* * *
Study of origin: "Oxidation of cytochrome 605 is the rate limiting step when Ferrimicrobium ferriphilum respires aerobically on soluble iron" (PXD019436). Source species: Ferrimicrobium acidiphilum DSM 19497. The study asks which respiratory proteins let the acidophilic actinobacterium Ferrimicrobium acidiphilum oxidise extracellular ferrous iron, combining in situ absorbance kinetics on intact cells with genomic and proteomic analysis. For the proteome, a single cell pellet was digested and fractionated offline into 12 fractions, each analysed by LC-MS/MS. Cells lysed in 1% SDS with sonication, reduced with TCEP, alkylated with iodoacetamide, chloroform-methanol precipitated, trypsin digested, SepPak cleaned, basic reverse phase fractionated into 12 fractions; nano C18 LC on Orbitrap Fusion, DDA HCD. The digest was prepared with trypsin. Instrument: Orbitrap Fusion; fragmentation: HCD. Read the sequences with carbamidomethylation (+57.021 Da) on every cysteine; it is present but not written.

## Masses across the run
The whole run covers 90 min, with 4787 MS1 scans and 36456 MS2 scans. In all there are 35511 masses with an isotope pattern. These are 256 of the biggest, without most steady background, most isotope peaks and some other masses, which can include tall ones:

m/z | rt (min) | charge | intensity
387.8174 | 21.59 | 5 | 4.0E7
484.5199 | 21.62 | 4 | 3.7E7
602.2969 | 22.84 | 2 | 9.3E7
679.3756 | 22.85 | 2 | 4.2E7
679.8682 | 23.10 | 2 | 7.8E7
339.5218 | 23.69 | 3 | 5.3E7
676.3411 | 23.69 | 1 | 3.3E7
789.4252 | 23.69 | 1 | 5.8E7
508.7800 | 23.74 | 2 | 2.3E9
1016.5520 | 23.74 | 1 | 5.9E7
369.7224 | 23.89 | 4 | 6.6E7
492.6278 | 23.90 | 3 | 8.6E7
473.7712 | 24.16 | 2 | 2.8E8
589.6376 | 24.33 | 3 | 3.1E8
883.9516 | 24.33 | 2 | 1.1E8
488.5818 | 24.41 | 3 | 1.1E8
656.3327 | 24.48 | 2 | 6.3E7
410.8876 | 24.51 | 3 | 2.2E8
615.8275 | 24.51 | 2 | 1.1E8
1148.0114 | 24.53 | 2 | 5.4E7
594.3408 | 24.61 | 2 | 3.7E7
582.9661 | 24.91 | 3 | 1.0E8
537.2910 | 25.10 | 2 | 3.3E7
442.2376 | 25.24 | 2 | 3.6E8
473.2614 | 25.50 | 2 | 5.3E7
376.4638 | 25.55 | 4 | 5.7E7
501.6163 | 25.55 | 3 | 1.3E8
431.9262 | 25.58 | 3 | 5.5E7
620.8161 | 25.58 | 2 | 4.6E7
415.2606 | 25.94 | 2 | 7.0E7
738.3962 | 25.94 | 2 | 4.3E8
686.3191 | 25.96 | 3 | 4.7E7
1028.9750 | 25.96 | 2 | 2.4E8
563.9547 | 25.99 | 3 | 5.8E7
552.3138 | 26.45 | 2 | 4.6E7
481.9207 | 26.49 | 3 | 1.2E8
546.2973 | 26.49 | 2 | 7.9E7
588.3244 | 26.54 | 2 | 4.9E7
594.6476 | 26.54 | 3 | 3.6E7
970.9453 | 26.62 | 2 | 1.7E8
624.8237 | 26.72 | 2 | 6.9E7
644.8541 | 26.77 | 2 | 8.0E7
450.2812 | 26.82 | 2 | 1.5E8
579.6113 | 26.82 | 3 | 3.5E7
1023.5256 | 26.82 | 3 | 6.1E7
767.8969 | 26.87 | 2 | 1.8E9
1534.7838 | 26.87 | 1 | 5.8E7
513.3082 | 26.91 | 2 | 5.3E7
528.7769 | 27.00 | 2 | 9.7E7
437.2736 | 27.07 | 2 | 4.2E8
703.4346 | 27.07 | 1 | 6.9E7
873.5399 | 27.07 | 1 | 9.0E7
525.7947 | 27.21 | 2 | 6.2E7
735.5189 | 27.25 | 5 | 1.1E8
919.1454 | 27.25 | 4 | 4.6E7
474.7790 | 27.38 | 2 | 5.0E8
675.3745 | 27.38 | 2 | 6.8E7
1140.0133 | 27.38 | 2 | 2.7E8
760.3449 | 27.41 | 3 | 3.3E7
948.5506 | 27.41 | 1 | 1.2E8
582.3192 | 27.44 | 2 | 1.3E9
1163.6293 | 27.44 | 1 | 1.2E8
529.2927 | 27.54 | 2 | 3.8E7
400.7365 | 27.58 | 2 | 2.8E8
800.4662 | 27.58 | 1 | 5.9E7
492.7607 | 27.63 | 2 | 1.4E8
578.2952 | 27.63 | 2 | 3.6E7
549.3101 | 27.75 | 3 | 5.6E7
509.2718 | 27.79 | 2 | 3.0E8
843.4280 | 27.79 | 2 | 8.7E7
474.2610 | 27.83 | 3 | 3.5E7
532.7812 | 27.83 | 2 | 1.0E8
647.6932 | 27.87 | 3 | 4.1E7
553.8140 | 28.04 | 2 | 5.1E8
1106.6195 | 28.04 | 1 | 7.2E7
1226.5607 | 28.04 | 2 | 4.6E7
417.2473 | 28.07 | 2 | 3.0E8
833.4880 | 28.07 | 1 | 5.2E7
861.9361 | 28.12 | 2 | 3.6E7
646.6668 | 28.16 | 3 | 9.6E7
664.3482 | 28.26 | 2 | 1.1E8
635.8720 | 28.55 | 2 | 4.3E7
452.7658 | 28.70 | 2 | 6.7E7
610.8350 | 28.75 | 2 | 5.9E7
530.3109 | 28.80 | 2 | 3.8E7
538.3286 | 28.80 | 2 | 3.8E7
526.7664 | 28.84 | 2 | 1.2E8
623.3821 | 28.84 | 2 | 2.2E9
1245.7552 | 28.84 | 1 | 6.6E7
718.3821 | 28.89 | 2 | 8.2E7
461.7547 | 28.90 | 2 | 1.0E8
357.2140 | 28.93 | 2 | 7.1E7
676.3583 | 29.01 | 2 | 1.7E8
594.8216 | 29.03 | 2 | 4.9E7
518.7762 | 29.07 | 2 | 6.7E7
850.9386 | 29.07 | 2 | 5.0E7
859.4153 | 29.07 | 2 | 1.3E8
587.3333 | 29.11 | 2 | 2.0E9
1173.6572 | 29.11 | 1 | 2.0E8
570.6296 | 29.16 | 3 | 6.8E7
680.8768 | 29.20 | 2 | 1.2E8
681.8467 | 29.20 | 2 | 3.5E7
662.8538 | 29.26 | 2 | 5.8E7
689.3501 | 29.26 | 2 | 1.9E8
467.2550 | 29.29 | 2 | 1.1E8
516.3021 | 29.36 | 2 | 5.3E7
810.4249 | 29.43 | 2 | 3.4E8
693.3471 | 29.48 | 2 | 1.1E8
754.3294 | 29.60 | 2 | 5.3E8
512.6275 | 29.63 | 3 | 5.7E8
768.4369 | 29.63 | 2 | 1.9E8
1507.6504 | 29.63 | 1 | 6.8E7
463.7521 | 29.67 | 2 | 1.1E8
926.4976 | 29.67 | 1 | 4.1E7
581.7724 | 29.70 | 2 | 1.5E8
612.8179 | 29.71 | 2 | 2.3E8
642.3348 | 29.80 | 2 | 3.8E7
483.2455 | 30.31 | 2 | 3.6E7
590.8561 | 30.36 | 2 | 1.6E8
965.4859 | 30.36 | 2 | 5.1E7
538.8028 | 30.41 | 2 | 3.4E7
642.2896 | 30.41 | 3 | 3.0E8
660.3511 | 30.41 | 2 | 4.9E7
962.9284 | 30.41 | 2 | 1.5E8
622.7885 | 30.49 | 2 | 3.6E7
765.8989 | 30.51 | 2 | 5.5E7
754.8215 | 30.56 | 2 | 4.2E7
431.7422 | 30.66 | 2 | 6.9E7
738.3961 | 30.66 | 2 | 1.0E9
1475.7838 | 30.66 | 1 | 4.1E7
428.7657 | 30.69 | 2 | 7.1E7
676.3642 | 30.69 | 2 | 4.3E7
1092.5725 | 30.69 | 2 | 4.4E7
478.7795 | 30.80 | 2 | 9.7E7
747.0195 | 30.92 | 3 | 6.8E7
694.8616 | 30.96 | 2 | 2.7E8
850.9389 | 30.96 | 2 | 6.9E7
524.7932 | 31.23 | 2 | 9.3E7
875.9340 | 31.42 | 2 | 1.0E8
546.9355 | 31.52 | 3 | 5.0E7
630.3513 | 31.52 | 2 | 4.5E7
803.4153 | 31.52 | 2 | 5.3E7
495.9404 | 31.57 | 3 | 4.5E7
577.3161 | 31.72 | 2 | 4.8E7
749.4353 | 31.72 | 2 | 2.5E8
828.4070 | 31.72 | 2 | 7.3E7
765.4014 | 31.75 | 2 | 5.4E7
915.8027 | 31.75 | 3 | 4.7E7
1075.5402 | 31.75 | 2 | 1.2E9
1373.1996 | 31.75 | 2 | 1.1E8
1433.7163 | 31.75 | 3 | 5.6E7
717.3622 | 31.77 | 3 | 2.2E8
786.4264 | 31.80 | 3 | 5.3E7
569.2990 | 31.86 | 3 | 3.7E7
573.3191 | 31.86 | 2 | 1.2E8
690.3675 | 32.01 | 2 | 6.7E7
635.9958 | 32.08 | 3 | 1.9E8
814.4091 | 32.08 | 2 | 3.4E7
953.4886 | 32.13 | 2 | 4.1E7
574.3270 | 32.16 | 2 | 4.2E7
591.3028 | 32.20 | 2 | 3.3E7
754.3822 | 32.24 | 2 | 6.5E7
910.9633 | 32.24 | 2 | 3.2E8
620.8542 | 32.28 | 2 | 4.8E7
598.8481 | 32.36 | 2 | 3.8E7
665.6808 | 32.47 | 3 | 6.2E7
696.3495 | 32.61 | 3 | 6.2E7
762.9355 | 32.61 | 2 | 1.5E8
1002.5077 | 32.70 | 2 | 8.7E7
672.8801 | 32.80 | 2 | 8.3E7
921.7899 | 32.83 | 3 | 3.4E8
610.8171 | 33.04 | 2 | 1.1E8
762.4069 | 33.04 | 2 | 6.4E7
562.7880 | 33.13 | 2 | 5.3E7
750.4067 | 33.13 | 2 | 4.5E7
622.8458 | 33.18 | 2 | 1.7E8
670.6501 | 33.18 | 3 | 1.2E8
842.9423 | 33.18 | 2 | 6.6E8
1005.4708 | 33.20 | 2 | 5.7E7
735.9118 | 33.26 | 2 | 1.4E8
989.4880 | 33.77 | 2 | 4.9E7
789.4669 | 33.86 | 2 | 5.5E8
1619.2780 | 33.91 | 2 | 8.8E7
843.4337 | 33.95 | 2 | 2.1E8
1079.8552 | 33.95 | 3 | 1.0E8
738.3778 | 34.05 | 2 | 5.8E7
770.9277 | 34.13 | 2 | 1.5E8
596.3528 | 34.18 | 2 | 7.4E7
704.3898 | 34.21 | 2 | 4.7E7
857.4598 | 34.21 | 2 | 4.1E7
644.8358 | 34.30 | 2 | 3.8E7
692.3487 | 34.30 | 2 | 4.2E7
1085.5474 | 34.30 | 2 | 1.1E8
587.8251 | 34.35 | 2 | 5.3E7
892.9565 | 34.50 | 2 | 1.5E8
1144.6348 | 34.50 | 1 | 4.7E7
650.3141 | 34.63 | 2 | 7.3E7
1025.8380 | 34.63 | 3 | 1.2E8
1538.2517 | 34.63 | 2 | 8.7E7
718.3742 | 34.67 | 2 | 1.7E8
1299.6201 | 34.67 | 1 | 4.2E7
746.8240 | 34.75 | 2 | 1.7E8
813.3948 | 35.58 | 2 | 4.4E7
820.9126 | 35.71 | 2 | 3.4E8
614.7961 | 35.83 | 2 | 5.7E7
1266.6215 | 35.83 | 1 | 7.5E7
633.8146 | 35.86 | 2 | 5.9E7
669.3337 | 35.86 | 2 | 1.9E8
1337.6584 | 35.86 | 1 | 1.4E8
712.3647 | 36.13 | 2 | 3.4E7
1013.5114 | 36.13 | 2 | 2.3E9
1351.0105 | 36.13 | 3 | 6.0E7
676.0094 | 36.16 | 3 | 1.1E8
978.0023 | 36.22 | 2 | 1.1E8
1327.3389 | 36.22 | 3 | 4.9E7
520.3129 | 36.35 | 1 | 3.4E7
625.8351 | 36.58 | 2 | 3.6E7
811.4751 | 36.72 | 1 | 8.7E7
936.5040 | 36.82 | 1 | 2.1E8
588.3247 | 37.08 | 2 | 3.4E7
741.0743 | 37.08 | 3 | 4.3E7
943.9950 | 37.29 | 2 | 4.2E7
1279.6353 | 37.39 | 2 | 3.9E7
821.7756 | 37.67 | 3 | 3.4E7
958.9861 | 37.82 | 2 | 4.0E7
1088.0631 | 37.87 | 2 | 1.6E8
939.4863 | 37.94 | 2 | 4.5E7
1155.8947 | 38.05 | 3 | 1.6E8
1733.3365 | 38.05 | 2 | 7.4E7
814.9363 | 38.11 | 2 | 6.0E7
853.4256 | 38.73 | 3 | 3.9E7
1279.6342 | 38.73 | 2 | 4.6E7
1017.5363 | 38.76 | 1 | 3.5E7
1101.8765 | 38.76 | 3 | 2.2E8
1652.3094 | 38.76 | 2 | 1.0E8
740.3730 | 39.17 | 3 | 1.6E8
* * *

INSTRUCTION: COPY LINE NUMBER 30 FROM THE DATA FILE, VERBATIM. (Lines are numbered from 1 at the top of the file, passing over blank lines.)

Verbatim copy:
376.4638 | 25.55 | 4 | 5.7E7